Nationalisation is a process whereby the national government takes over the private assets into public ownership by an Act or an ordinance.
14 commercial banks were nationalised by the Government of India on July 19, 1969, through an ordinance under Article 123 of the Indian constitution which was replaced by the Banking Companies Act (Acquisition and transfer of undertakings). Later, in April 1980, six more banks were nationalised. However, Bank of India merged with PNB in 1993 and hence, in total 19 banks have been nationalised so far.
The 19 nationalised banks are.
- Allahabad Bank
- Andhra Bank
- Bank of Baroda
- Bank of India
- Bank of Maharashtra
- Canara Bank
- Central Bank of India
- Corporation Bank
- Dena Bank
- Indian Bank
- Indian Overseas Bank
- Oriental Bank of Commerce
- Punjab & Sind Bank
- Punjab National Bank
- Syndicate Bank
- UCO Bank
- Union Bank of India
- United Bank of India
- Vijaya Bank
The nationalisation took place in the regime of PM Indira Gandhi who was under the pressure to opt for nationalisation. However, the then Finance Minister Morarji Desai was not in favour of nationalisation. His words were, “Recent experience does not suggest that large banks need to be taken over so as to do something they have not been doing.”
STATE BANK OF INDIA
There were 3 presidency banks in the country i.e Bank of Bengal, Bank of Madras, Bank of Bombay and they were amalgamated in 1921 to form the Imperial Bank of India. It was a private entity and in 1955, it got nationalised and was named as the State Bank of India.
Seven subsidiaries of the State Bank of India were nationalised in 1959 through the State Bank of India (Subsidiary Banks) Act, 1959.
- SOCIAL WELFARE: It was a need of the hour to divert the funds to areas such as agriculture, small scale industries so that they could expand.
- CONTROL ON PRIVATE MONOPOLIES: Prior to nationalisation, the banks were controlled by private entities which did not take interest in providing credit in the distressed areas.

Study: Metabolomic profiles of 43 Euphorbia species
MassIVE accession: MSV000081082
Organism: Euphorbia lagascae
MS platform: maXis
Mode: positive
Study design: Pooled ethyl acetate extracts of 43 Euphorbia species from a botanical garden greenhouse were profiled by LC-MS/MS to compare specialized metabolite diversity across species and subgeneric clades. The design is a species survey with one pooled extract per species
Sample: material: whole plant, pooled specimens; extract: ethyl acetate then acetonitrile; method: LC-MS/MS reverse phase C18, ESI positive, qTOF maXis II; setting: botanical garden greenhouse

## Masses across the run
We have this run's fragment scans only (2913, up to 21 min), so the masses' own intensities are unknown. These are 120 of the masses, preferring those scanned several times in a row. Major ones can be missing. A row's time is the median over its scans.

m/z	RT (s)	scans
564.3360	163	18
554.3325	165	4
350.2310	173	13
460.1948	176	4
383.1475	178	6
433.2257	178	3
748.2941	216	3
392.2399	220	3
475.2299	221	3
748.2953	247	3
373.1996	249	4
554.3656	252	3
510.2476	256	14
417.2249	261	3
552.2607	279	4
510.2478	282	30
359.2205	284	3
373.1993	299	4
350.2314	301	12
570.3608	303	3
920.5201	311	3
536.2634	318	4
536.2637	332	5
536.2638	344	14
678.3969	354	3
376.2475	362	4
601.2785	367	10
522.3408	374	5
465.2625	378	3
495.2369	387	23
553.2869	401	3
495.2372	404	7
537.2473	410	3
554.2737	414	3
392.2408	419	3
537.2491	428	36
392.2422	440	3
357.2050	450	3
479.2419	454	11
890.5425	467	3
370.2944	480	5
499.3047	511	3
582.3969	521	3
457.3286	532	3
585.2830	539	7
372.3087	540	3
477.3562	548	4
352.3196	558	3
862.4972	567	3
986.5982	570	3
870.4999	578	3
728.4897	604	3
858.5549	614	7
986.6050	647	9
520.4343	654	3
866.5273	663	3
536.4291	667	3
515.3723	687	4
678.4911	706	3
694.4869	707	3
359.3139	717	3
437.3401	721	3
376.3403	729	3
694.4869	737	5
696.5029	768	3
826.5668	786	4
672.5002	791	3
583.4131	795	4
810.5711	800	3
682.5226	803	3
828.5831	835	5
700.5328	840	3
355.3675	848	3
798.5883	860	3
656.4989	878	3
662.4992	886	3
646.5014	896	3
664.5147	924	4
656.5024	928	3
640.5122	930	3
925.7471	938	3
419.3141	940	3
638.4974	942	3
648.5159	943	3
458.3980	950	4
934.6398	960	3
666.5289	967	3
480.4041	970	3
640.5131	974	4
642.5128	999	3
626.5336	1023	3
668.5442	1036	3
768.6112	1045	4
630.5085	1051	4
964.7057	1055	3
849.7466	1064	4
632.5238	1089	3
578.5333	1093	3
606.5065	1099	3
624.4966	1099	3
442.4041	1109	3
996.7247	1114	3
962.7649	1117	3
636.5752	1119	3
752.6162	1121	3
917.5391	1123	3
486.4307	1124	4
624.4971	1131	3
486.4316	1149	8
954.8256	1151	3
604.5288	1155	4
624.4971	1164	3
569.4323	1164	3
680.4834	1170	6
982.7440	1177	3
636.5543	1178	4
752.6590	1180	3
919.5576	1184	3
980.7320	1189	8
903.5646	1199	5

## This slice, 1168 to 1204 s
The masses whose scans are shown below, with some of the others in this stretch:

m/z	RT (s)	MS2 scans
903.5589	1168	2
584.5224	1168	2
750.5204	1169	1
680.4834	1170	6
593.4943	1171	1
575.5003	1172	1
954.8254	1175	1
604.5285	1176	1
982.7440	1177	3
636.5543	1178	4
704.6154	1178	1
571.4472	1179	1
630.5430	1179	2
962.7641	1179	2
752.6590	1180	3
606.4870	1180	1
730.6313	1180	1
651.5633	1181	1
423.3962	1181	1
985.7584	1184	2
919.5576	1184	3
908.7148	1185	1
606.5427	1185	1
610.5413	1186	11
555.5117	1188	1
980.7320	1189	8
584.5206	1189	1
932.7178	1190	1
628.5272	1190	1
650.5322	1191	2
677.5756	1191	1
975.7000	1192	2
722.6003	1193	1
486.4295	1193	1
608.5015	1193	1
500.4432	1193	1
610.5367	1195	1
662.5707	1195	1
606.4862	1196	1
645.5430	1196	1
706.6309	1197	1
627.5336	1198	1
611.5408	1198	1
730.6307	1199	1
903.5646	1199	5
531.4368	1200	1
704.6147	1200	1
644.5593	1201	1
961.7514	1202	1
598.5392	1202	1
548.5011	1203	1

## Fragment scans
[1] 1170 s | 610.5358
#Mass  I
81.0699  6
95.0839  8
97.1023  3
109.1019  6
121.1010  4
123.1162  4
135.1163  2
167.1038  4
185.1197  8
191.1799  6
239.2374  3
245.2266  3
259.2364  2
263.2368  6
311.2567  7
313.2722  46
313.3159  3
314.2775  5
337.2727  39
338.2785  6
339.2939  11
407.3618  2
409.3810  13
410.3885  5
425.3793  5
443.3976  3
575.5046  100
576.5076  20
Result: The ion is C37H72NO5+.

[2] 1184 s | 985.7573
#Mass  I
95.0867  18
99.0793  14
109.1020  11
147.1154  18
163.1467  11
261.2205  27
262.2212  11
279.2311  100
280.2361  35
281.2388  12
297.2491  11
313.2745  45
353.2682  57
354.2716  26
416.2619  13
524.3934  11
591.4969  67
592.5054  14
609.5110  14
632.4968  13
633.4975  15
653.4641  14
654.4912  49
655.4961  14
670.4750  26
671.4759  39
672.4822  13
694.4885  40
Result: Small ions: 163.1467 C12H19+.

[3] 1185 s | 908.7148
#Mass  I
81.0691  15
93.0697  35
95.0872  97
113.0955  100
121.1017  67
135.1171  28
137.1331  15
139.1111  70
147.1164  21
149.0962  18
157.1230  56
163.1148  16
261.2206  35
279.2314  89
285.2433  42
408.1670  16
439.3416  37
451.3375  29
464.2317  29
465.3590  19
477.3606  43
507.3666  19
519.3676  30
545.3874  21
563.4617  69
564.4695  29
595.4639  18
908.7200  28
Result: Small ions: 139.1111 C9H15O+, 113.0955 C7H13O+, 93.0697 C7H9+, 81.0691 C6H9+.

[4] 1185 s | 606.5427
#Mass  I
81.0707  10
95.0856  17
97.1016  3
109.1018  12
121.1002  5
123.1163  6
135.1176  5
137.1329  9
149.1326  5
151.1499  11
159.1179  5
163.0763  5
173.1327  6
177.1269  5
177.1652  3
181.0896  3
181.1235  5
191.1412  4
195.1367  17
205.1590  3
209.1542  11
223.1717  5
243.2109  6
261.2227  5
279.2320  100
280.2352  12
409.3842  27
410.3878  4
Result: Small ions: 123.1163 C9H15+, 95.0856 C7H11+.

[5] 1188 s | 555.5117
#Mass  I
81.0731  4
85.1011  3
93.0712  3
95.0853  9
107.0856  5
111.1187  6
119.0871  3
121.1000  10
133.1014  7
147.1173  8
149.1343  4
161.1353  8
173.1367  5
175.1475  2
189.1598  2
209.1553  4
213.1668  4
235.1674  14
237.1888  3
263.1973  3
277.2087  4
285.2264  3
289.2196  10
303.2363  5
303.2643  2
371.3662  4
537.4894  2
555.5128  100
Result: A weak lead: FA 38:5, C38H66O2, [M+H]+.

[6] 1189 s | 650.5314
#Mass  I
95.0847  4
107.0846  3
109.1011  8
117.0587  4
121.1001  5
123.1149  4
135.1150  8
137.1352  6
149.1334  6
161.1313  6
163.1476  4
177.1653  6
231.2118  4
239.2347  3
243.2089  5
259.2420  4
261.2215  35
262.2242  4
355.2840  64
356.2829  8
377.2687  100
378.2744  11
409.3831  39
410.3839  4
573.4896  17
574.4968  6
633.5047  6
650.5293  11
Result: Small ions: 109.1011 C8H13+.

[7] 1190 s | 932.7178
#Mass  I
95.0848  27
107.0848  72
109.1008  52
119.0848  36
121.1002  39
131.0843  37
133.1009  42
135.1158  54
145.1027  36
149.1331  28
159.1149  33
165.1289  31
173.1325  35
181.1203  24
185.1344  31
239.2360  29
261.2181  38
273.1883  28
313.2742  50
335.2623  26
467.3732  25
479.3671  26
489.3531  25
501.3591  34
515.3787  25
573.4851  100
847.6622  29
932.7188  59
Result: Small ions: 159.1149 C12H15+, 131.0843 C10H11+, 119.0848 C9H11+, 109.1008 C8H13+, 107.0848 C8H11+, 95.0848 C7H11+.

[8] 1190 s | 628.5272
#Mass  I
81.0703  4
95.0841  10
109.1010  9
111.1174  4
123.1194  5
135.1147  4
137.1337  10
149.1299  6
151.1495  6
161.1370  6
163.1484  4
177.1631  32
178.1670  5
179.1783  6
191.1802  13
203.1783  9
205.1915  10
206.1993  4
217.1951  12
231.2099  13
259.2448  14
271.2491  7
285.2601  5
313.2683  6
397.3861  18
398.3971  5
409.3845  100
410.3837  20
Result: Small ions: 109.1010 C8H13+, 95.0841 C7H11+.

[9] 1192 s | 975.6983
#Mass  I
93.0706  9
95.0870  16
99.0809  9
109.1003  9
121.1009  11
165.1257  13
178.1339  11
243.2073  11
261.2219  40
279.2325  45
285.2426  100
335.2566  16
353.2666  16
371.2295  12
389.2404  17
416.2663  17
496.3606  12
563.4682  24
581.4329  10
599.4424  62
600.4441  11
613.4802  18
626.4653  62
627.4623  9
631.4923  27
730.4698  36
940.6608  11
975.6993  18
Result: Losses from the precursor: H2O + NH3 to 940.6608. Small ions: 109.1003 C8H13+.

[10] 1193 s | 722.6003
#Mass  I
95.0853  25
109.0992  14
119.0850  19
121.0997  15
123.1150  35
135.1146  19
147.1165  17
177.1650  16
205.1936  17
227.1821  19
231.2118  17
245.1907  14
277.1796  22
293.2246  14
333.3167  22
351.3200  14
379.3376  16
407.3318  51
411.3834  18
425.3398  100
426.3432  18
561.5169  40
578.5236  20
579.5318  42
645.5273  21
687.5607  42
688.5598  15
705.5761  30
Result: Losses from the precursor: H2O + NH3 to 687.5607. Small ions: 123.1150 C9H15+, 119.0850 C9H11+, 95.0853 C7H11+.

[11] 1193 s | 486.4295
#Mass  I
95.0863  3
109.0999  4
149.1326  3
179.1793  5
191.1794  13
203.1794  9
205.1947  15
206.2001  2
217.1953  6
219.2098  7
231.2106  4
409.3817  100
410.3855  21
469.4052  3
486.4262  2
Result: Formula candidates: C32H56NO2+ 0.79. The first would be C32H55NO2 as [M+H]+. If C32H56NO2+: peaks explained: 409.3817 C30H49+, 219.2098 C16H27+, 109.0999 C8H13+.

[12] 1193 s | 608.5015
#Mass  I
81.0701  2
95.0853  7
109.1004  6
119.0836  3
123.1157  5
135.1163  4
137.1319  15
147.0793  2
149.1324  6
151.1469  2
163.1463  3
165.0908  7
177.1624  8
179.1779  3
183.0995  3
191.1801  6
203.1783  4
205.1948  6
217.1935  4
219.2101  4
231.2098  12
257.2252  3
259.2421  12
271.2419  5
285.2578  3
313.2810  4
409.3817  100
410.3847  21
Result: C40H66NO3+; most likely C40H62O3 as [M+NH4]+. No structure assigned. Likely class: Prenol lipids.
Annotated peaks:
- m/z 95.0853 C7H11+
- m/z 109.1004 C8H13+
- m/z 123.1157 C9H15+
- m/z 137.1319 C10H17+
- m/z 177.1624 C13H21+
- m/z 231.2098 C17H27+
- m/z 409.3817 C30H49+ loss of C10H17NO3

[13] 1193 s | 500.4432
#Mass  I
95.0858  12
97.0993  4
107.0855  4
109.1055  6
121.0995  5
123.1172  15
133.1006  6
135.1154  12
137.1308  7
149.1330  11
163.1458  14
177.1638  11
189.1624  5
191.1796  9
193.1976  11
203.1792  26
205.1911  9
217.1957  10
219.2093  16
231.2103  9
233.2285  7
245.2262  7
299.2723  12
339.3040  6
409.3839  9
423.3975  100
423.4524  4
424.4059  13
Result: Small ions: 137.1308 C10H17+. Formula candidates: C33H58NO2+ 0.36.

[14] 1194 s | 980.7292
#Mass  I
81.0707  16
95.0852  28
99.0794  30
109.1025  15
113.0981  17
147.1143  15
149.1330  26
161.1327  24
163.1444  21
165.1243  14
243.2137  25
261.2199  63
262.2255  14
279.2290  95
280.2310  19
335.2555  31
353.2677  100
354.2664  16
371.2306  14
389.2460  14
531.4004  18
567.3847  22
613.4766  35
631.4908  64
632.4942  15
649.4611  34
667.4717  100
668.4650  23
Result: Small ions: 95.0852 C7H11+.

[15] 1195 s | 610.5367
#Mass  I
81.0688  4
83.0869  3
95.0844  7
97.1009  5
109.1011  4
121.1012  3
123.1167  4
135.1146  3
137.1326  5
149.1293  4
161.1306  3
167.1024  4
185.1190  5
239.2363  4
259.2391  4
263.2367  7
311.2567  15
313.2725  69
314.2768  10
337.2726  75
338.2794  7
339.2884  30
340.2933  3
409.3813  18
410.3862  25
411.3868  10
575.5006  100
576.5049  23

- EXPANSION OF BANKING SECTORS: It was necessary to expand the banking in the rural areas so that every individual inculcated banking habits and it would have also reduced the regional imbalance caused due to the accumulation of banks only in the urban sector.
- PRIORITY SECTOR LENDING: Agriculture is the main source of income in India. However, credit was not routed towards this sector. Hence, nationalisation was required to meet the demands of this sector.
EFFECT OF NATIONALISATION
- The Indian Economy saw the impact of nationalisation very quickly. There were no barriers between the bankers and the customers. There was a massive expansion in the customer base.
- The employment opportunities increased with the setting up of more branches.
- The social welfare took a stride as the banks no longer focused on making the profits alone.
- The priority sectors which involved uncertainty of returns could avail credit facilities as funds were mobilised to these sectors for the strengthening of the Indian Economy.
Nationalisation of banks was an important measure that was undertaken to make the credit facility available to all the sectors of the Indian society so as to boost the economy.